Posts Tagged ‘adaptation’

Whole Fitness

February 5, 2009

I’ll confess right now — I was an endurance junkie. In fact, I probably still am — give me an opportunity to go skate ski hard or ride a bike for several hours, and there’s a good chance I’ll take it. However, nowadays it’s all for fun. If I’m not feeling up to it, I’ll take it easy — maybe stay inside, nap, go for a walk. The compulsion to get out there, day after day, and push to the limits, is pretty much gone.

That doesn’t mean I don’t have goals — to the contrary, I’m hoping to document my pursuit of an endurance goal on this very blog, but I’m hoping to show that it’s possible to attain one’s goals without the banging of one’s head against the ceiling day after day. The philosophy that resonates with me is that of Sir Roger Bannister, the first person to run a mile in under four minutes. He trained no longer than his lunchbreak during the week, yet still managed to break a world record. His philosophy was not to fatigue the body, but rather to train it with specific stimuli. It also shouldn’t be a surprise that during his training to break the record, Bannister was also going to med school.

You’ll hear similar thoughts echoed by proponents of Arthur Lydiard. The legendary coach from New Zealand was notorious for having runners who would run 100 mile weeks, but even he cautioned them with the adage, ‘train, don’t strain.’

If you spend any amount of time perusing the Net for fitness advice or training philosophies, you will undoubtedly encounter a whole lotta dogma. There are piles of it out there, so watch where you step. However, hidden in that dogma you can also discern patterns regarding what works and what doesn’t.

Folks who focus on distance cycling and triathlon will spend all day focusing on ways to convert all of their muscle fibers to the slow-twitch phenotype. For them, strength and power training are the bane of their existence due to mitochondrial dilution, whereby the cellular powerplants become diluted in a sea of MHC isoforms, cells that help produce strength but don’t contribute to aerobic metabolism. A lot of these folks also can ride a bike for five hours straight, climbing thousands of vertical feet, without getting tired. I know, because I used to be one of them. However, if you look around at any 24 hour type endurance event, you’ll see that the ability to sustain elevated aerobic metabolism for hours does not translate into favorable metabolic fitness. A lot of the competitors are, to borrow a term used by Athur Devany, ‘skinny fat,’ meaning they are carrying excess adipose (and inflammation) even though they seem slim. It doesn’t help that conventional sports nutrition advocates a steady stream of sugar to fuel these activities, driving up insulin and contributing to insulin resistance in the cells, which in turn drives fat storage.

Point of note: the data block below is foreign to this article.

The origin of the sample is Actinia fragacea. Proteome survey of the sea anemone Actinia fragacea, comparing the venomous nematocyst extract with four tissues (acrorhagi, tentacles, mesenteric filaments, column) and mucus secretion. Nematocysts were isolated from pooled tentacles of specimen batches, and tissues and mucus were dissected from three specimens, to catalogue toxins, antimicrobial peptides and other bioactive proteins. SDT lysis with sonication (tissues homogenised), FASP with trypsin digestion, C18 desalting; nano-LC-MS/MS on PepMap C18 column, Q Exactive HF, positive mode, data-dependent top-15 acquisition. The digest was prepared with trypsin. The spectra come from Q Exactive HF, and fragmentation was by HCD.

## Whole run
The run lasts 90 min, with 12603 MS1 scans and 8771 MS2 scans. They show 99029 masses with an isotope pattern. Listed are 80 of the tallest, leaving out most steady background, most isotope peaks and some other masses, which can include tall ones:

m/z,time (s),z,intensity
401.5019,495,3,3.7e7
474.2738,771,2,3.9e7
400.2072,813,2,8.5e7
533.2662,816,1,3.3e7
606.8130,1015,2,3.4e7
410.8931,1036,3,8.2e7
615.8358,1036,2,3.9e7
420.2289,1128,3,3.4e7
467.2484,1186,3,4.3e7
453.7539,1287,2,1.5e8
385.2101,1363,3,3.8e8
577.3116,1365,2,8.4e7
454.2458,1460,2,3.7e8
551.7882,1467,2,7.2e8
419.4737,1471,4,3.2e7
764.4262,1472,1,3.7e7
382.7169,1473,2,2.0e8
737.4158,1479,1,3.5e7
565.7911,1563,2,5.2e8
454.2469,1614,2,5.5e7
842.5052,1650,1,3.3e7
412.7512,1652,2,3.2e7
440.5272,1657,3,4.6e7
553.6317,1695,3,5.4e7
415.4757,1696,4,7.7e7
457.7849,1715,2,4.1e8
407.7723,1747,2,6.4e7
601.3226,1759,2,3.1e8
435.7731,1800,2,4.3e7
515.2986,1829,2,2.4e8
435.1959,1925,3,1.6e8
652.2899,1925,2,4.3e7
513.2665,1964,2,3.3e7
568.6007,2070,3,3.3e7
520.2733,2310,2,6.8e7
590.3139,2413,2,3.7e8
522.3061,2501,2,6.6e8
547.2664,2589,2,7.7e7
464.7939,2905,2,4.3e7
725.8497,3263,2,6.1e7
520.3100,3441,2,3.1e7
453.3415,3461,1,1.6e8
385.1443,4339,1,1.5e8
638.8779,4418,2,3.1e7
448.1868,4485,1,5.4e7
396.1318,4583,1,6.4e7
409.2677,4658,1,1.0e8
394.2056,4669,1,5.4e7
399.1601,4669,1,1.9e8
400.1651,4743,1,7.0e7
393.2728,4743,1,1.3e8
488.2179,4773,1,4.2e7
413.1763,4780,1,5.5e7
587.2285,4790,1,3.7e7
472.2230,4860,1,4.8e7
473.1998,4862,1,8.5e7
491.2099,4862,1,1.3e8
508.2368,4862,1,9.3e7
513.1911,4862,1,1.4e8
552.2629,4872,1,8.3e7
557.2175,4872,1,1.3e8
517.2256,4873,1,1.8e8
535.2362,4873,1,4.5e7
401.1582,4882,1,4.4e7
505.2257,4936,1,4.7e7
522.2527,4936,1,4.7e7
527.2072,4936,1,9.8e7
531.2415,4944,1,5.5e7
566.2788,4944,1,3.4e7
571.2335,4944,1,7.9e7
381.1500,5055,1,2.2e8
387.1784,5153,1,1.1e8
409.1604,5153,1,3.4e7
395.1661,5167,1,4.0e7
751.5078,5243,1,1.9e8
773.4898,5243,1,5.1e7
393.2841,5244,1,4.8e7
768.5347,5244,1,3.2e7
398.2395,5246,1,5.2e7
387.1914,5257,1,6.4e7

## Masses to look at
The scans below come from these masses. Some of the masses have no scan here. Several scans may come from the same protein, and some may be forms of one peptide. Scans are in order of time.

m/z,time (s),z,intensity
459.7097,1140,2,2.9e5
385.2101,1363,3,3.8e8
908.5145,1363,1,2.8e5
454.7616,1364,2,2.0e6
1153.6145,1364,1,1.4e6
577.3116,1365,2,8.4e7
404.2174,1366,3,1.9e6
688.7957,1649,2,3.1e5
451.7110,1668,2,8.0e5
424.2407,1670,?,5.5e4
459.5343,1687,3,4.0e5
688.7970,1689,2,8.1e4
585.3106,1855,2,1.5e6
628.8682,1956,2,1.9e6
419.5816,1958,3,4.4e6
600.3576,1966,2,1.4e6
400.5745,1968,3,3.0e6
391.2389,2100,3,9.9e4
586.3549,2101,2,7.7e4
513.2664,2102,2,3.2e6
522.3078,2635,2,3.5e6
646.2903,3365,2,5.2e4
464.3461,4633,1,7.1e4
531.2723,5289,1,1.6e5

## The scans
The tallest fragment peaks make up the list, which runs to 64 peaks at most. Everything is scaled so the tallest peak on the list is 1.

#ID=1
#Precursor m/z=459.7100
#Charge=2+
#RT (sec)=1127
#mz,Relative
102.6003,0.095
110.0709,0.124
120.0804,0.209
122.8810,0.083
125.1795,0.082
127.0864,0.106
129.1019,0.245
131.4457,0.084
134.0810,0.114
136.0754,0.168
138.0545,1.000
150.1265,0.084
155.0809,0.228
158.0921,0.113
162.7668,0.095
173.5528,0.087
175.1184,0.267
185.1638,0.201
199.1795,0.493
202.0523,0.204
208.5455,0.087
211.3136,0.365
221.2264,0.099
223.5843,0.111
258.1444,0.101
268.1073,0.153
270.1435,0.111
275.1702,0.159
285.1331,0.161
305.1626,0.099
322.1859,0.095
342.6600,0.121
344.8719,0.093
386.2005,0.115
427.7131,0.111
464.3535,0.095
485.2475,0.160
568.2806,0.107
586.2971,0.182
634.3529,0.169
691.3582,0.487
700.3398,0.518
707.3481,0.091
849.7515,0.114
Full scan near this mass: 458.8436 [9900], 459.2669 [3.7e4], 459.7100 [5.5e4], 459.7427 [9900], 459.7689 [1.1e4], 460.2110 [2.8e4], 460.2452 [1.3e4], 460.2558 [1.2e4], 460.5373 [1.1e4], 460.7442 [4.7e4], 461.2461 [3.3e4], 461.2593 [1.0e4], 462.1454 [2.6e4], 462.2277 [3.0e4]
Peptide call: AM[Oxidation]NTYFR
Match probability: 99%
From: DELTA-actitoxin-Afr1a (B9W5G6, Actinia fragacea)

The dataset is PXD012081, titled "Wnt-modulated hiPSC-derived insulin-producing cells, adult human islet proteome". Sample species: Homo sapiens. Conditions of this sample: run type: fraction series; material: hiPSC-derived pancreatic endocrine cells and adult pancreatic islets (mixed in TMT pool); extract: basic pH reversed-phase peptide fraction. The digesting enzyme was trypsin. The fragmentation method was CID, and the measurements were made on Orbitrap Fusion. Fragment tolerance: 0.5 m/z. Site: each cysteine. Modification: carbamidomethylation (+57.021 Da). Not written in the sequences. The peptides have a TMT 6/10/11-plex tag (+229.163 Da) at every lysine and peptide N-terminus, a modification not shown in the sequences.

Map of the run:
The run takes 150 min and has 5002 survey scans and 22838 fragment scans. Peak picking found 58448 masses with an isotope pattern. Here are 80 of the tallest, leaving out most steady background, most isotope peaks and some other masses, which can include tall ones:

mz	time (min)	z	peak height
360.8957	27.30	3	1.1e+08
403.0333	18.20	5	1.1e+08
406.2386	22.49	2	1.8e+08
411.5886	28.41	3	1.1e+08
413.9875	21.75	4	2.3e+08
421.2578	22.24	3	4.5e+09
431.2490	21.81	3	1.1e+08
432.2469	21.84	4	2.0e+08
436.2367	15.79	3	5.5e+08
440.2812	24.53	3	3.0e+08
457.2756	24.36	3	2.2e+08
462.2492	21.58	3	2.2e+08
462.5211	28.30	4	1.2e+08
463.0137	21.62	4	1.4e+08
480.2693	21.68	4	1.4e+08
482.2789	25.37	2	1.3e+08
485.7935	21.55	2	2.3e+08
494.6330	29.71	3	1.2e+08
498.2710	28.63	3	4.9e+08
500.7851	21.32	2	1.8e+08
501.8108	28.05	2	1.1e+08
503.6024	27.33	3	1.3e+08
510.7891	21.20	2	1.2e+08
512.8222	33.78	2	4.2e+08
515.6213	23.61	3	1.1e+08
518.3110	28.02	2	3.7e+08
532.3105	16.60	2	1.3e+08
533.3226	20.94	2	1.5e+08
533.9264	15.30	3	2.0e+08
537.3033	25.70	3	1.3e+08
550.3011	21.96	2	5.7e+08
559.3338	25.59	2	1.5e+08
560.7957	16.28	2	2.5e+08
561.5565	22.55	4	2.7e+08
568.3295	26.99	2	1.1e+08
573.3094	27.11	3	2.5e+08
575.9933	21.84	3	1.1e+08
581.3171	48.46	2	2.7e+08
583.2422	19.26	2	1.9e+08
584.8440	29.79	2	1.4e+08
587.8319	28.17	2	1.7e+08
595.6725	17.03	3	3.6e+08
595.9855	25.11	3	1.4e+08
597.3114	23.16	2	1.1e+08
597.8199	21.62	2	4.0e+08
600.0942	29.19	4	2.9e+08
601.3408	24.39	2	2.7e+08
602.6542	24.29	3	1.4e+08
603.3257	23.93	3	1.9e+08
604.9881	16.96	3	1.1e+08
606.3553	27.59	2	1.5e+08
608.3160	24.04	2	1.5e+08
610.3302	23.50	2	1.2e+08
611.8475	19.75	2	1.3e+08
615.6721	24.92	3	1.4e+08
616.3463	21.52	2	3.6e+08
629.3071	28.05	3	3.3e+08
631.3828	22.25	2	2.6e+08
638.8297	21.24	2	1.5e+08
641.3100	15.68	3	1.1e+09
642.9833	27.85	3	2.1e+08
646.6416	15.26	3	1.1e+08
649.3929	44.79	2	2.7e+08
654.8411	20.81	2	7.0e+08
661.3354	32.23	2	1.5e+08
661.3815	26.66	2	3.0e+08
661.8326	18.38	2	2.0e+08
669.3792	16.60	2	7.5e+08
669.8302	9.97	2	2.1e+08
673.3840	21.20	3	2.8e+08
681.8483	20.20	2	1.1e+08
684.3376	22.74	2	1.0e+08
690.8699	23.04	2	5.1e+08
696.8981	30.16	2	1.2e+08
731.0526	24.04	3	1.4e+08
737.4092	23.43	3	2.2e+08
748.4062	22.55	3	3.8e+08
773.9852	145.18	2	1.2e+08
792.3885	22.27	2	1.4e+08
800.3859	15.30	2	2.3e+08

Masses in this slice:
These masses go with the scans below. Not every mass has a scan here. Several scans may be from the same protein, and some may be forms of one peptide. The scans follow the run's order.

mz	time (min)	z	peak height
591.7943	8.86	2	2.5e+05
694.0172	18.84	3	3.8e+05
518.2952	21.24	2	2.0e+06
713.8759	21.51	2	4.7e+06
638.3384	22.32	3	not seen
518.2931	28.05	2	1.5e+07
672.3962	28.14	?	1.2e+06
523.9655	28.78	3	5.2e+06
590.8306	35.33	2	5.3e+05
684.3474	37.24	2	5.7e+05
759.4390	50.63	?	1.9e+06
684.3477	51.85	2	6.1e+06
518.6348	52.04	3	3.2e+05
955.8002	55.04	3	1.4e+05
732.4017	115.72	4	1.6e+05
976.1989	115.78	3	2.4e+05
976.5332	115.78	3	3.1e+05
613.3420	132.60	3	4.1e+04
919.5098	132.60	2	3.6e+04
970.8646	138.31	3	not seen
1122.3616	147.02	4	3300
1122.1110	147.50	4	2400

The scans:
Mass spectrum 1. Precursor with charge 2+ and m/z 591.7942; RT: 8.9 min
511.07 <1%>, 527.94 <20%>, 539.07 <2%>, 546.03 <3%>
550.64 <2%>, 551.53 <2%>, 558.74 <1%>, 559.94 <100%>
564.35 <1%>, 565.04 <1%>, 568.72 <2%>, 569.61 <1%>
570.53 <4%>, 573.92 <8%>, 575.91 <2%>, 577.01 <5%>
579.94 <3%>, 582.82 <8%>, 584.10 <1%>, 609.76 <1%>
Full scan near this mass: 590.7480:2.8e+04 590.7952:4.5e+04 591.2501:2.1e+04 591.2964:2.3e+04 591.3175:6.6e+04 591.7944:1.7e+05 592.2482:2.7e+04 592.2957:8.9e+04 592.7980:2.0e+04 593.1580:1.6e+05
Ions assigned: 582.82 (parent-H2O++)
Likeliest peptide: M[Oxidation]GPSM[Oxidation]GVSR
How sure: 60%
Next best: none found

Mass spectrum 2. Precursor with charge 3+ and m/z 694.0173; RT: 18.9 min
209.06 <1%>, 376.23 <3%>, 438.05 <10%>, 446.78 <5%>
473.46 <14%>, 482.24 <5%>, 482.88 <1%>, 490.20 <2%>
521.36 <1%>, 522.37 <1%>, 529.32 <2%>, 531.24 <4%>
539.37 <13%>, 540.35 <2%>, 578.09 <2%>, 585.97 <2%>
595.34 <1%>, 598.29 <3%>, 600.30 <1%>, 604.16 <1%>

In the other camp, you’ll find the High Intensity Training (HIT) folks, who swear that you can get by on a diet consisting solely of sprints two to three days a week. While they tend to have much more ‘desirable’ body composition, they’d have a hard time going the distance if all they did was sprint. Perhaps they’ll cite the HIT study done at McMaster University, in Canada, whereby untrained participants who only did sprints exhibited similar aerobic gains to participants who performed steady state activity. While that will work for the untrained, what happens when you apply the same principle to trained athletes?

What both camps have in common is that they show the principle of specificity in action. This just goes back to physiology 101. Organisms adapt to specific stimuli. The biochemical pathways that lead to fat storage, mitochondrial and vascular proliferation, and MHC development are still being studied, and they are complex, but you don’t have to have a degree in physiology to understand that you’ll get better at what you practice. As Malcolm Gladwell points out in his book ‘Outliers’, there are no shortcuts to success — you have to practice your activity. Applied to my particular goal, of maintaining 330 watts for half an hour, I need to practice for it regularly.

Where the nuance comes in is the importance of judiciously combining the endurance junkie’s ‘more practice is better’ mantra with the HIT proponent’s call for adequate rest between training sessions. And, since I have neither the means nor the desire to measure my waking cortisol, GH, or inflammation markers, the next best thing is just a simple question: how do I feel today? The more honestly you can answer that question, the better off you’ll be in the long run.

Advertisements